In the course of my work, I encounter many people who suffer from what we might term a modern lifestyle disease, or condition, including one or more of the following : diabetes; high blood pressure; insomnia; anxiety & panic attacks; joint & muscle pain; fatigue.
I myself have suffered from a few of these, including high blood pressure and anxiety, for which I took medication for 20 years. Initially, I was prescribed a beta blocker called Atenolol by a doctor while I was living in The Netherlands in the 1990’s. He felt the drug would help with my anxiety by its action on adrenaline, effectively mediating the ‘fight or flight’ response in my body. The same doctor, who I respected and who I’m convinced had my best interests at heart, also encouraged me to take a drug, little-known at the time called Seroxat, which he felt might help with the panic attacks. Seroxat is an SSRI (Selective Serotonin Reuptake Inhibitor) which at the time was being increasingly prescribed as an antidepressant and mood-enhancer. After speaking to my mother about this (she was concerned about me taking a drug in case I became reliant on this), I declined. In retrospect, I am especially pleased to have heeded my mother’s advice owing to the now widely-known controversy surrounding this drug. I agreed to take the beta-blocker though (I continued to take this for more than 10 years before changing to an other drug to control my blood pressure, this time an ACE Inhibitor called Lisinopril).
Looking back, I realise that at the time, I felt I was somehow responsible for my condition, that I was to blame, and that I needed help from outside, and this was in the form of medication. The hypochondriac in me was convinced there was something wrong with me, that I was ‘broken’ and I needed to be ‘fixed’. Admittedly, I was overweight, substantially overweight. I exercised regularly and worked out in the gym, convinced this would help me to burn off the excess calories I was eating. Sadly, this was the wrong approach, our systems are much more complex than that.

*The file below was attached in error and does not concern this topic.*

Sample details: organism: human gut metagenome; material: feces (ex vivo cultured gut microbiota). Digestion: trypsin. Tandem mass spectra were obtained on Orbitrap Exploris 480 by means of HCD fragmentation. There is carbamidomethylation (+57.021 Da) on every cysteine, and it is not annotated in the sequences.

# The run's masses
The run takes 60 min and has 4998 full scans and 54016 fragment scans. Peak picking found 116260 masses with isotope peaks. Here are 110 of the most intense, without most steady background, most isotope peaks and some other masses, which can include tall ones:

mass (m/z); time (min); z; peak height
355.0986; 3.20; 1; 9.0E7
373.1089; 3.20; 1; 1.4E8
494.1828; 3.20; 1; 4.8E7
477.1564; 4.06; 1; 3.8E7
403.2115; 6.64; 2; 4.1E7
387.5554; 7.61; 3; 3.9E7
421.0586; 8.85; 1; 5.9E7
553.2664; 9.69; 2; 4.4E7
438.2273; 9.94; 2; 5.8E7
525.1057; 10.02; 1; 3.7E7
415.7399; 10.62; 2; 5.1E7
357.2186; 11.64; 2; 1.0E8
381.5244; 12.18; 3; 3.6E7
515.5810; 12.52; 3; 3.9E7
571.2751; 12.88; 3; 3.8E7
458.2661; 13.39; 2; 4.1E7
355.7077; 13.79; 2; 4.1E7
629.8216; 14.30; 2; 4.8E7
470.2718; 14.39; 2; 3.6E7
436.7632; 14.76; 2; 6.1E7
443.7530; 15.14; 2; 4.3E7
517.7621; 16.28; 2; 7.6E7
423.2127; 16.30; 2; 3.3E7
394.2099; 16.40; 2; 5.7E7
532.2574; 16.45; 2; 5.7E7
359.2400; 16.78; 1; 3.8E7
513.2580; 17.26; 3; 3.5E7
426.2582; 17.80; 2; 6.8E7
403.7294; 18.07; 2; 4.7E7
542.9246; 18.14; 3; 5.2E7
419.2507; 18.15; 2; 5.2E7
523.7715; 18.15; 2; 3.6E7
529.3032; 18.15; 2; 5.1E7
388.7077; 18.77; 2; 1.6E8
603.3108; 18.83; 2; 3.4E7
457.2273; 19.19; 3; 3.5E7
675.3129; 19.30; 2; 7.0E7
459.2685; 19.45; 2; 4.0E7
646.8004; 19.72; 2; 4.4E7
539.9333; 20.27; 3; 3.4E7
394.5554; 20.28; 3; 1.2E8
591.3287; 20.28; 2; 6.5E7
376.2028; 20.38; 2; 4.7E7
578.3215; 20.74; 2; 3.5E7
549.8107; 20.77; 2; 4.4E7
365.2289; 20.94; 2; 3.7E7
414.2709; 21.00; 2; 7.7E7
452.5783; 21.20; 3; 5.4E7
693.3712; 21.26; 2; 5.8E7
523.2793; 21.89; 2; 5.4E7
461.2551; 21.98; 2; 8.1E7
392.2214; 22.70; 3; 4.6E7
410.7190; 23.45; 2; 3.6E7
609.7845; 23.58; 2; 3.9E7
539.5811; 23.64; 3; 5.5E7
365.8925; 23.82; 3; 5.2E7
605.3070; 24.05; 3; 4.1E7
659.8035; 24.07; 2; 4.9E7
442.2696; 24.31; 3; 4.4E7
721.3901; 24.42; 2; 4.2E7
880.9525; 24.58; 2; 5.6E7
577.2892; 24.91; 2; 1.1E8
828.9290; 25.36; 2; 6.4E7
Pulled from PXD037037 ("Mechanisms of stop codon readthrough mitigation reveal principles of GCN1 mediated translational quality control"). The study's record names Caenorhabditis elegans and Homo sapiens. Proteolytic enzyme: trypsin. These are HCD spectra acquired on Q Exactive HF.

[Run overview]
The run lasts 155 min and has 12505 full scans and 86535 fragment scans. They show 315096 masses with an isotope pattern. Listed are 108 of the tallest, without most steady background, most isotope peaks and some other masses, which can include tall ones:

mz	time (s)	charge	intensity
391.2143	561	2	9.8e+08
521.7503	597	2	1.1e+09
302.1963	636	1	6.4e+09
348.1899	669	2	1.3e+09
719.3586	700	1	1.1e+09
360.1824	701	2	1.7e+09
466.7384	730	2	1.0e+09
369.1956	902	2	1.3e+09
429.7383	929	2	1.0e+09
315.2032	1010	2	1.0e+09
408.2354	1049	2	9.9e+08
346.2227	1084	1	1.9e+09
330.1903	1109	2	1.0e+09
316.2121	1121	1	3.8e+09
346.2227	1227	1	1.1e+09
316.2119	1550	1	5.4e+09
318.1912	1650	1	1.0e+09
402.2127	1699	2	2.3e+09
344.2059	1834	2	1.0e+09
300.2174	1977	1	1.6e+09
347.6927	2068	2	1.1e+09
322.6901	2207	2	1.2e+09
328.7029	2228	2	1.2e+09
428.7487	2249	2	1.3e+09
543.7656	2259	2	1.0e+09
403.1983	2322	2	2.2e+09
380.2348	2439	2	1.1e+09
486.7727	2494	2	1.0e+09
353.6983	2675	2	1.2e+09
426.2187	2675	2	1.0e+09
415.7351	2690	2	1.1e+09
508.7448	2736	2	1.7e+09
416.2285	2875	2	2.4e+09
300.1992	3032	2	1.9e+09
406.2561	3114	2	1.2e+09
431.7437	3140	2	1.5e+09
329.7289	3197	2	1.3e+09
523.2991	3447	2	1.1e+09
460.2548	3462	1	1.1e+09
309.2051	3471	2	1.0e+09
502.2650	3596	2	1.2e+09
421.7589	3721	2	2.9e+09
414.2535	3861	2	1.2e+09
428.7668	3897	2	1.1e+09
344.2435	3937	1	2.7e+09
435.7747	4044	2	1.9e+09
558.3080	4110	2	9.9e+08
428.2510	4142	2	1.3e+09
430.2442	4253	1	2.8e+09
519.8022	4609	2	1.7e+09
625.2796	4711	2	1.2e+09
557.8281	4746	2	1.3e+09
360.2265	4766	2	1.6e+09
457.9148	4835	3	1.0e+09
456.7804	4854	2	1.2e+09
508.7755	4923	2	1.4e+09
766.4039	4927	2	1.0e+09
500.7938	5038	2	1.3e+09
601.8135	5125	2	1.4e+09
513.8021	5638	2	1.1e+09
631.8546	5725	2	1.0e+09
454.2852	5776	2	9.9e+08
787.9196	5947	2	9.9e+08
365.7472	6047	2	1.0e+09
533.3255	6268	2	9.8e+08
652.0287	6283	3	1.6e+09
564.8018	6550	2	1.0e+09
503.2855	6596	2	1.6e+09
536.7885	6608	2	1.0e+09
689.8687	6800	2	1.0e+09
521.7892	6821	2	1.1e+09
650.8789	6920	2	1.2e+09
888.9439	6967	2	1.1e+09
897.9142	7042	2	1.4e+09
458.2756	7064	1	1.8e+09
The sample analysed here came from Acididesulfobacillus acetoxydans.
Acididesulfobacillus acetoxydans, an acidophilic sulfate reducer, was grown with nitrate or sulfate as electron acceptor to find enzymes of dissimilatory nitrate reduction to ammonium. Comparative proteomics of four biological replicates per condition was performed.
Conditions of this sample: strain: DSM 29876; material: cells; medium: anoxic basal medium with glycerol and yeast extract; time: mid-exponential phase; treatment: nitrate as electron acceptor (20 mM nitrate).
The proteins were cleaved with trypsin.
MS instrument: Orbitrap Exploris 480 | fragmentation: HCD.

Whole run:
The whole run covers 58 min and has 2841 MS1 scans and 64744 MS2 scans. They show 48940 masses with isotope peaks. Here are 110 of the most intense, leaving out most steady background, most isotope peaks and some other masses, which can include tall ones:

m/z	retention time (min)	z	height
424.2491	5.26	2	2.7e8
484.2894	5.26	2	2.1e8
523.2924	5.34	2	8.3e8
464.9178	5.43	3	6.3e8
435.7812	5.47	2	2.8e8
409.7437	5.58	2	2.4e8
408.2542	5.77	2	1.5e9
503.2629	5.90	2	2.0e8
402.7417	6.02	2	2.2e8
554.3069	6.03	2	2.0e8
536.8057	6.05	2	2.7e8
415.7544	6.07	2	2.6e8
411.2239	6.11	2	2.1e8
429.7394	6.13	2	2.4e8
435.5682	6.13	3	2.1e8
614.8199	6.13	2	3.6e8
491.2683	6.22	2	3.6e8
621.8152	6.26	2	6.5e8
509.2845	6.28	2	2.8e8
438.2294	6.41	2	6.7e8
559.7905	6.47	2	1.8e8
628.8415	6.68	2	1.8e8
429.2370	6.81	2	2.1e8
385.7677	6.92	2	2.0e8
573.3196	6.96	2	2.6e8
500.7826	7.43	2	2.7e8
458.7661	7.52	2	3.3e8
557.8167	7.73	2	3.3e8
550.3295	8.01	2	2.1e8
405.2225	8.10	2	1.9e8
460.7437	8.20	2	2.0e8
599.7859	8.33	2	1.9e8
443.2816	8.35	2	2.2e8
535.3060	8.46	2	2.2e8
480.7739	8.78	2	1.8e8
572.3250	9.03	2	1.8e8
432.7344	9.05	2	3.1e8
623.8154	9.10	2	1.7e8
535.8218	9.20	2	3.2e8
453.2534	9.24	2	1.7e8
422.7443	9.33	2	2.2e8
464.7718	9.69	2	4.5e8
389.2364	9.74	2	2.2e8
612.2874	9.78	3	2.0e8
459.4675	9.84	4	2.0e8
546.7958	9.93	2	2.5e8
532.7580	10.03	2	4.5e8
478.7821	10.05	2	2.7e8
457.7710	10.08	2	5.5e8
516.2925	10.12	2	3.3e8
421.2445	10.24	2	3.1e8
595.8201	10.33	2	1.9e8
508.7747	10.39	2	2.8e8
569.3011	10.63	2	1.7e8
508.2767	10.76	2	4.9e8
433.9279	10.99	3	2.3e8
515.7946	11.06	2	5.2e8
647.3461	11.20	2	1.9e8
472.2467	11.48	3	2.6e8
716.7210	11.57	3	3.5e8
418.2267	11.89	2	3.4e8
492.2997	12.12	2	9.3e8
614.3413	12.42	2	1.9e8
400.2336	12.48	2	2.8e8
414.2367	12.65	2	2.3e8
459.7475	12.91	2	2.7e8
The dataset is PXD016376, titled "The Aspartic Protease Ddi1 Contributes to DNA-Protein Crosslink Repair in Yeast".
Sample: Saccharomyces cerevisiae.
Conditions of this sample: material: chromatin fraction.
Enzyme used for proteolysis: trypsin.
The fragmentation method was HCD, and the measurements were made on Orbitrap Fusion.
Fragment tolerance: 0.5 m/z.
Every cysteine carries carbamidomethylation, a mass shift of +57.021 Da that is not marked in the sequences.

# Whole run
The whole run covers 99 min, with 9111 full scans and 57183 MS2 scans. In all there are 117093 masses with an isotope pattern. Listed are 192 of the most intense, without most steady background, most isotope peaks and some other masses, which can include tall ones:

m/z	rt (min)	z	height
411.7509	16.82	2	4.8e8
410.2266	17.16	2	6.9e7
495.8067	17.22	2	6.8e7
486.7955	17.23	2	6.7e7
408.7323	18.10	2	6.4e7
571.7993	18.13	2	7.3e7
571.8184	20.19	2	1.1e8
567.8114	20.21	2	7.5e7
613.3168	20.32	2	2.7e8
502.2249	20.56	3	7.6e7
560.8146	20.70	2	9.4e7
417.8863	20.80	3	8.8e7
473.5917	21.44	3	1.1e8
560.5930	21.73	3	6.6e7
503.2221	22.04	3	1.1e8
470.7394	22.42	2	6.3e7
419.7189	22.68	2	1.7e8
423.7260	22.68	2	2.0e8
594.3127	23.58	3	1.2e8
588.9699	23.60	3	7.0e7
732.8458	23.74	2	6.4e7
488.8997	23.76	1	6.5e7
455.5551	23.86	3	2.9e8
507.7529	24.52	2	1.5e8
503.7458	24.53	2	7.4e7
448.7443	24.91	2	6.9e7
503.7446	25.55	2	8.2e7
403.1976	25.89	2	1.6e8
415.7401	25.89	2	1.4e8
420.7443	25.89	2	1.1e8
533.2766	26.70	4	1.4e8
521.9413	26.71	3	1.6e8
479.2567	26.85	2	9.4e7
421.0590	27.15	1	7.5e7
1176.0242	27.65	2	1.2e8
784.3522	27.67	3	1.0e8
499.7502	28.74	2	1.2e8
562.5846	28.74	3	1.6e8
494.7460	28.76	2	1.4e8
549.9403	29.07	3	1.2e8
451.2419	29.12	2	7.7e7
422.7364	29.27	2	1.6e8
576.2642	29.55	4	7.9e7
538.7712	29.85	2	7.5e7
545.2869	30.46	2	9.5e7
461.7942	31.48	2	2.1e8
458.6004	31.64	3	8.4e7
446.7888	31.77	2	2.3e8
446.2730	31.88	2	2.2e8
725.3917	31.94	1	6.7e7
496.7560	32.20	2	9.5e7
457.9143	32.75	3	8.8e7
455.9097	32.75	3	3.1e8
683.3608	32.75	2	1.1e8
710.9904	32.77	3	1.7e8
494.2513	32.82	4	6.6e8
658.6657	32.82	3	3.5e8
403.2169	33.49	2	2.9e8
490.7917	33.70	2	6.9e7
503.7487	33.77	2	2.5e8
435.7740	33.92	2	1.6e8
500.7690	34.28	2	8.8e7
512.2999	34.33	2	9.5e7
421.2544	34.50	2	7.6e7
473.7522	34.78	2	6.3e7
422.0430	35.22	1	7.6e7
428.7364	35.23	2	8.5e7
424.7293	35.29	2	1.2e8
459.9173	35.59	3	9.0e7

I now know it is not how much we eat, how many calories we eat, but what and how we eat that makes the difference. In my previous blog I described my journey and how I was able to lose weight through a different approach to eating, and how I was able to come off all my medication. Therefore, for me, food did become my medicine, perhaps Hippocrates would have been proud of me. I should also add it was by no means an overnight fix, it took a number of years, but at no time did it feel that I was having to endure or put up with a way of living that lacked fun or enjoyment – on the contrary, I have loved every minute of it and it has added a more vibrant colour to the tapestry of my life, to the point where I and my wife Annette are sharing our love of raw natural food with others as part of our day-to-day business.
So, this is why I am so excited to share this experience and knowledge with everyone I meet who is feeling ‘stuck’ and doesn’t know which way to turn, who is fearful of what may happen because they are suffering from a condition that they feel is irreversible or for which they feel they lack the energy to face without the support of medication.
The reason for my excitement is that it doesn’t have to be this way if we are willing to embrace change, to accept our situation and be more compassionate with ourselves and think what we might be able to do differently. If we can do this, we can heal ourselves, and that feels rather special!